The Alfred Wegner Institute and Indian National Institute of Oceanography have launched the LOHAFEX experiment, which involves adding iron to ocean areas that lack iron and spurring the growth of carbon-eating plankton. Additional iron may incite rapid plankton growth. As plankton grow, they incorporate carbon, and when they die, they take the carbon down to the ocean floor. The LOHAFEX project will dump 20-tons of tiny iron filings over a 115-square mile of ocean near Antartica.
According to Wired, it’s unclear how much carbon the plankton sequester, or how long. Ken Buesseler of the Woods Hole Oceanographic Institute said that somewhere between 2 and 50 percent of the carbon the plankton eat could actually make it to the depths of the ocean.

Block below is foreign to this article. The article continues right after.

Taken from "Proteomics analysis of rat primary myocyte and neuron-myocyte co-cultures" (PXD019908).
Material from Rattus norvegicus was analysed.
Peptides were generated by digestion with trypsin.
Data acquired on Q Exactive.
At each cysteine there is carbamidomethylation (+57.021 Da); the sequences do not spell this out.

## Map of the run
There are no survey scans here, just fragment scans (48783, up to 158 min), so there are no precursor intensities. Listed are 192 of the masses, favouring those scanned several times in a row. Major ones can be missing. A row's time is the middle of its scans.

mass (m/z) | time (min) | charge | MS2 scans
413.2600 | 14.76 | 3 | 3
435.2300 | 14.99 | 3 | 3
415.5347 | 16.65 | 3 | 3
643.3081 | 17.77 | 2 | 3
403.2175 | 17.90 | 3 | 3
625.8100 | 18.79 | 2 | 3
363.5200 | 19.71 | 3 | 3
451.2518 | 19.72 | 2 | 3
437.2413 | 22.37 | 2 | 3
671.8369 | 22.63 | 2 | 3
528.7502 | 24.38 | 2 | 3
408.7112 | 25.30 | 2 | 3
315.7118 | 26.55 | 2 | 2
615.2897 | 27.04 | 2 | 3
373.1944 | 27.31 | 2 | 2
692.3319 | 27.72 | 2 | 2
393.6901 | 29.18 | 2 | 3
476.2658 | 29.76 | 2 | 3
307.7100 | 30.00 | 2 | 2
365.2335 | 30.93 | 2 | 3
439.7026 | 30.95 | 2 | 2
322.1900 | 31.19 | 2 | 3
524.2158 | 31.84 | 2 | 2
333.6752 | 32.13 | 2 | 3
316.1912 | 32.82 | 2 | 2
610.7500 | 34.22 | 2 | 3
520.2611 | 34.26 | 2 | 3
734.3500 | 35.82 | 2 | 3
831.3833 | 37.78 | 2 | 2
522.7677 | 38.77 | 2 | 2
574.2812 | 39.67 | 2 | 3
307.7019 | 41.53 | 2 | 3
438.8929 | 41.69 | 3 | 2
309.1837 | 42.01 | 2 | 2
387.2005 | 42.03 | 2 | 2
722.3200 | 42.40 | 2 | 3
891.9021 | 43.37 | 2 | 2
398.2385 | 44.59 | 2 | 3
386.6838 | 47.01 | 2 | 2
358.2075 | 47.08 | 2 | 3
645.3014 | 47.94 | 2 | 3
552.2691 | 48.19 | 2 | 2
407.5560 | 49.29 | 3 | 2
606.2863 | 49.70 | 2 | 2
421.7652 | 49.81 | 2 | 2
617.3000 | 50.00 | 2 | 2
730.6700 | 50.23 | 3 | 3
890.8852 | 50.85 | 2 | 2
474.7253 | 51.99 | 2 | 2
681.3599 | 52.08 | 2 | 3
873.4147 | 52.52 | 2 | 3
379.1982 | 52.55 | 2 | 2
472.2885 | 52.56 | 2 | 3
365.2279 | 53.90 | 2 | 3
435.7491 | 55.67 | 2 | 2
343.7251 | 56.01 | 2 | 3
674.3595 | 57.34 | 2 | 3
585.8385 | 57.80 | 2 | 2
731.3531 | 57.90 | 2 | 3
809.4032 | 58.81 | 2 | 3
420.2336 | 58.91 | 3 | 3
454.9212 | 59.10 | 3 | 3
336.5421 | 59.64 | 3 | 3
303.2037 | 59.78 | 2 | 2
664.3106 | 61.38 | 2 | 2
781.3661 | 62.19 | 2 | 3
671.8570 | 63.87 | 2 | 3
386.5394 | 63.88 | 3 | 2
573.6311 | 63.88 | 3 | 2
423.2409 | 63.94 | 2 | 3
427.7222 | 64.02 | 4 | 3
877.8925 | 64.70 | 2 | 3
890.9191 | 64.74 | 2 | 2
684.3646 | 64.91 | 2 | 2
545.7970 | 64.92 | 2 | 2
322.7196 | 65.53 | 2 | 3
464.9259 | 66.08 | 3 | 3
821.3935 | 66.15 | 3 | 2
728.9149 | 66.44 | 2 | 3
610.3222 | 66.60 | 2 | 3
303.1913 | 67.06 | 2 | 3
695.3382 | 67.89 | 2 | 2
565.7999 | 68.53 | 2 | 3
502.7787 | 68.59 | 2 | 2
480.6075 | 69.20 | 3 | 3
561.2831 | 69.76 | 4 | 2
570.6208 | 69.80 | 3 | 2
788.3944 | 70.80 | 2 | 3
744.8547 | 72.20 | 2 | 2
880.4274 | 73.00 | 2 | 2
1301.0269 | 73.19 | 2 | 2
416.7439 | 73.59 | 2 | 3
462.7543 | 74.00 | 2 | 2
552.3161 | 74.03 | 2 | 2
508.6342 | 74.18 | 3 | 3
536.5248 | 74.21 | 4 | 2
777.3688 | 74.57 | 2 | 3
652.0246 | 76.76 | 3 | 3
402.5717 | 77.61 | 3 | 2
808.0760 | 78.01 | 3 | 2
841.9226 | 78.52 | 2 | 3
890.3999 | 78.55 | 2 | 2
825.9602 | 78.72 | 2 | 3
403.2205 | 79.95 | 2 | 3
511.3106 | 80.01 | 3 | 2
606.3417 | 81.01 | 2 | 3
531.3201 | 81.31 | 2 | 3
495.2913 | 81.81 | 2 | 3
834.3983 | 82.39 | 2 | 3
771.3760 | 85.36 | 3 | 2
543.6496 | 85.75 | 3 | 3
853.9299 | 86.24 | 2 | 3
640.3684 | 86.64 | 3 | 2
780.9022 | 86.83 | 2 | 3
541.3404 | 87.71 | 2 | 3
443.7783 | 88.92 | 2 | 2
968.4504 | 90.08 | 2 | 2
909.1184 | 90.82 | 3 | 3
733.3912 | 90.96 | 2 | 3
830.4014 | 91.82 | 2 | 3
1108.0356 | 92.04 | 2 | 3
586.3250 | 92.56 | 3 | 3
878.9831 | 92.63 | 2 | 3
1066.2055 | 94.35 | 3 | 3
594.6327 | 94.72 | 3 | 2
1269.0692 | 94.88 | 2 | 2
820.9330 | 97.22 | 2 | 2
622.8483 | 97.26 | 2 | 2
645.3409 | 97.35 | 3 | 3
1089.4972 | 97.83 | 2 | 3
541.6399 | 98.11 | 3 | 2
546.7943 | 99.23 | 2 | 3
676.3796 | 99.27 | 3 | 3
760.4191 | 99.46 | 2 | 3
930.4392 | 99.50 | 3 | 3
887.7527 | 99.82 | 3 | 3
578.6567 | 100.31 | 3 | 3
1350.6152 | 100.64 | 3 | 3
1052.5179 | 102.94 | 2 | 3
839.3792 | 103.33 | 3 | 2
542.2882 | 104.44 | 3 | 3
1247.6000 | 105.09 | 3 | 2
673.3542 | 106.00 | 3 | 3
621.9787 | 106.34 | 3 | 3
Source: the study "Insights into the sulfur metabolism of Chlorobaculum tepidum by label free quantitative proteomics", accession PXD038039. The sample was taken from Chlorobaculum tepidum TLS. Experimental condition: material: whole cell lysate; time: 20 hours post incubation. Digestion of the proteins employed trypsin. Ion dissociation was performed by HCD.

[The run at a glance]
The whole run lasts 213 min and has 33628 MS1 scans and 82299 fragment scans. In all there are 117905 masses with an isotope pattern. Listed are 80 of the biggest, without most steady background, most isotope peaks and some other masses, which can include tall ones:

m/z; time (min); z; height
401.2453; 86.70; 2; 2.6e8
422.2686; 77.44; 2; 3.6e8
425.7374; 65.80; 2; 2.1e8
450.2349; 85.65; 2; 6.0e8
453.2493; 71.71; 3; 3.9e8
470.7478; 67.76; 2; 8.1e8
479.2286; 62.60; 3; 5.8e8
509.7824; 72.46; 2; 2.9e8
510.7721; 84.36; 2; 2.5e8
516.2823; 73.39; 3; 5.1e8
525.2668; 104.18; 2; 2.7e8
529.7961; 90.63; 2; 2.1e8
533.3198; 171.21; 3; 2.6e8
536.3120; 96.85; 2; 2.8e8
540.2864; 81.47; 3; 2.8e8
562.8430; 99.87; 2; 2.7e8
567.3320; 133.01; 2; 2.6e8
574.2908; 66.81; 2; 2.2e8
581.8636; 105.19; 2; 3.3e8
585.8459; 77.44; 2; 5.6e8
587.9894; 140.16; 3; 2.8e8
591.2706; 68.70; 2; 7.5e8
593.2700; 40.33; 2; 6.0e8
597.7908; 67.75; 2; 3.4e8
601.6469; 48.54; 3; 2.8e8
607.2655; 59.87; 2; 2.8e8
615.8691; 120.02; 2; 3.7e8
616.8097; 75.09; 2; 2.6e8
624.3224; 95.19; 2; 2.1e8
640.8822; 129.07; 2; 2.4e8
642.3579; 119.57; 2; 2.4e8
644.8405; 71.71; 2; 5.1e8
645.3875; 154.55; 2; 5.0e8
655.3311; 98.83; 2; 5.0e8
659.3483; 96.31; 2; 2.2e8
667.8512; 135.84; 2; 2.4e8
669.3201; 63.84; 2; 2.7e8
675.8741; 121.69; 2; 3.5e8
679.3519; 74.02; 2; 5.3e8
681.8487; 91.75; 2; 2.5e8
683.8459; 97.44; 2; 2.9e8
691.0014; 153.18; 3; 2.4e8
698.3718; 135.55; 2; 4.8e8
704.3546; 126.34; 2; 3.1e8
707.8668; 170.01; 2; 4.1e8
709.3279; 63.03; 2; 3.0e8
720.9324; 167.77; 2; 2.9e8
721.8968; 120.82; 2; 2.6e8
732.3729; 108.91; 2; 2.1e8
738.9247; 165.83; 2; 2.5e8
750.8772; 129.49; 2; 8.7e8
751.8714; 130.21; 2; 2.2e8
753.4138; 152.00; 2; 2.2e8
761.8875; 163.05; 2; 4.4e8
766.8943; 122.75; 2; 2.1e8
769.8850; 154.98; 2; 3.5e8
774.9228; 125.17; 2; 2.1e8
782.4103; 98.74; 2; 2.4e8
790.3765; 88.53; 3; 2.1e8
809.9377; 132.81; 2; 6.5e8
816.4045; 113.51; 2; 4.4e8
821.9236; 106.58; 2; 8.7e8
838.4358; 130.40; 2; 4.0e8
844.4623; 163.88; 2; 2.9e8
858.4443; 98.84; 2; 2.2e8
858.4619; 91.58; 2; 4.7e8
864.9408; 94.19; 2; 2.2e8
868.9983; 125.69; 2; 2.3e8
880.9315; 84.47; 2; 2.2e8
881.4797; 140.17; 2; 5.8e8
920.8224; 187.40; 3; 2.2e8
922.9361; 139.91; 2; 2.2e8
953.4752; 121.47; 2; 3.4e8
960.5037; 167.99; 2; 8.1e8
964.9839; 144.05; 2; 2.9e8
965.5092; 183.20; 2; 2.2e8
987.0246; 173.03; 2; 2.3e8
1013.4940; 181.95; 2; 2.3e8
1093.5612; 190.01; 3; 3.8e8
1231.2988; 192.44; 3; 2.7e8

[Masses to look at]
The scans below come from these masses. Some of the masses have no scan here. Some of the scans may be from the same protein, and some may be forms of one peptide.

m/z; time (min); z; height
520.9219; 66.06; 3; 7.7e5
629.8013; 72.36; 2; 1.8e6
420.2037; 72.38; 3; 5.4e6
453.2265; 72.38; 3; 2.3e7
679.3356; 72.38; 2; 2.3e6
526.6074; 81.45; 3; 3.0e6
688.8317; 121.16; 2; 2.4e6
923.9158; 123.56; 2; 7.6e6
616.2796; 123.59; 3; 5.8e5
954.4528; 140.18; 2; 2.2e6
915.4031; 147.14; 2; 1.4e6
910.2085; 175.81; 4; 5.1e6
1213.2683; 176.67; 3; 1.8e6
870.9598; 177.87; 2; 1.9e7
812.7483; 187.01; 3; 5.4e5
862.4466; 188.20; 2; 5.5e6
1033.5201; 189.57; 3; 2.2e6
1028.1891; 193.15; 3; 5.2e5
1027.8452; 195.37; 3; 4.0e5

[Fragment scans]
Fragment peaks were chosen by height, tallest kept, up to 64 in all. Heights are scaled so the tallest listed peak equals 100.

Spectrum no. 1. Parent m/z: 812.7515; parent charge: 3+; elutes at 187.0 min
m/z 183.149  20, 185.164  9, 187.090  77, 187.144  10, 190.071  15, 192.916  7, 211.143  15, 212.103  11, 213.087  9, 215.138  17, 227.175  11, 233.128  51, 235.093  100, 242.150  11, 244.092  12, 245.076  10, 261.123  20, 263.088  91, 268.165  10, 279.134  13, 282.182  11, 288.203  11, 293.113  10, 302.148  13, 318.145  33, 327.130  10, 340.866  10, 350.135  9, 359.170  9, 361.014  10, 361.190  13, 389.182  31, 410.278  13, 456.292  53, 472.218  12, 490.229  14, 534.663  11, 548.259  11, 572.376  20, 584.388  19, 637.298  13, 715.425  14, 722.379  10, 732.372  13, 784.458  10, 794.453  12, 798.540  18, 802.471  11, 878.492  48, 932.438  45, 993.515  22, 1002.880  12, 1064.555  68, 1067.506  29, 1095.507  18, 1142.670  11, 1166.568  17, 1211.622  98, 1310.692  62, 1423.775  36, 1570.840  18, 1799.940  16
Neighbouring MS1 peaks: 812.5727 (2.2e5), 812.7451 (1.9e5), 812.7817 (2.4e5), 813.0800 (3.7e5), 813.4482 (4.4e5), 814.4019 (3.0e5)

Many environmentalist groups are opposed to the project, and argue that the project runs counter to the UN Convention on Biodiversity. Climos, an ocean iron fertilization firm, has argued that the project is acceptable under a clause in the Convention, which allows for scientific experiments in open water. Climos has received USD 4 million in financing for iron fertilization.
Iron fertilization is a form of geo-engineering, a process through which natural cycles and processes are manipulated to slow the effects of global warming.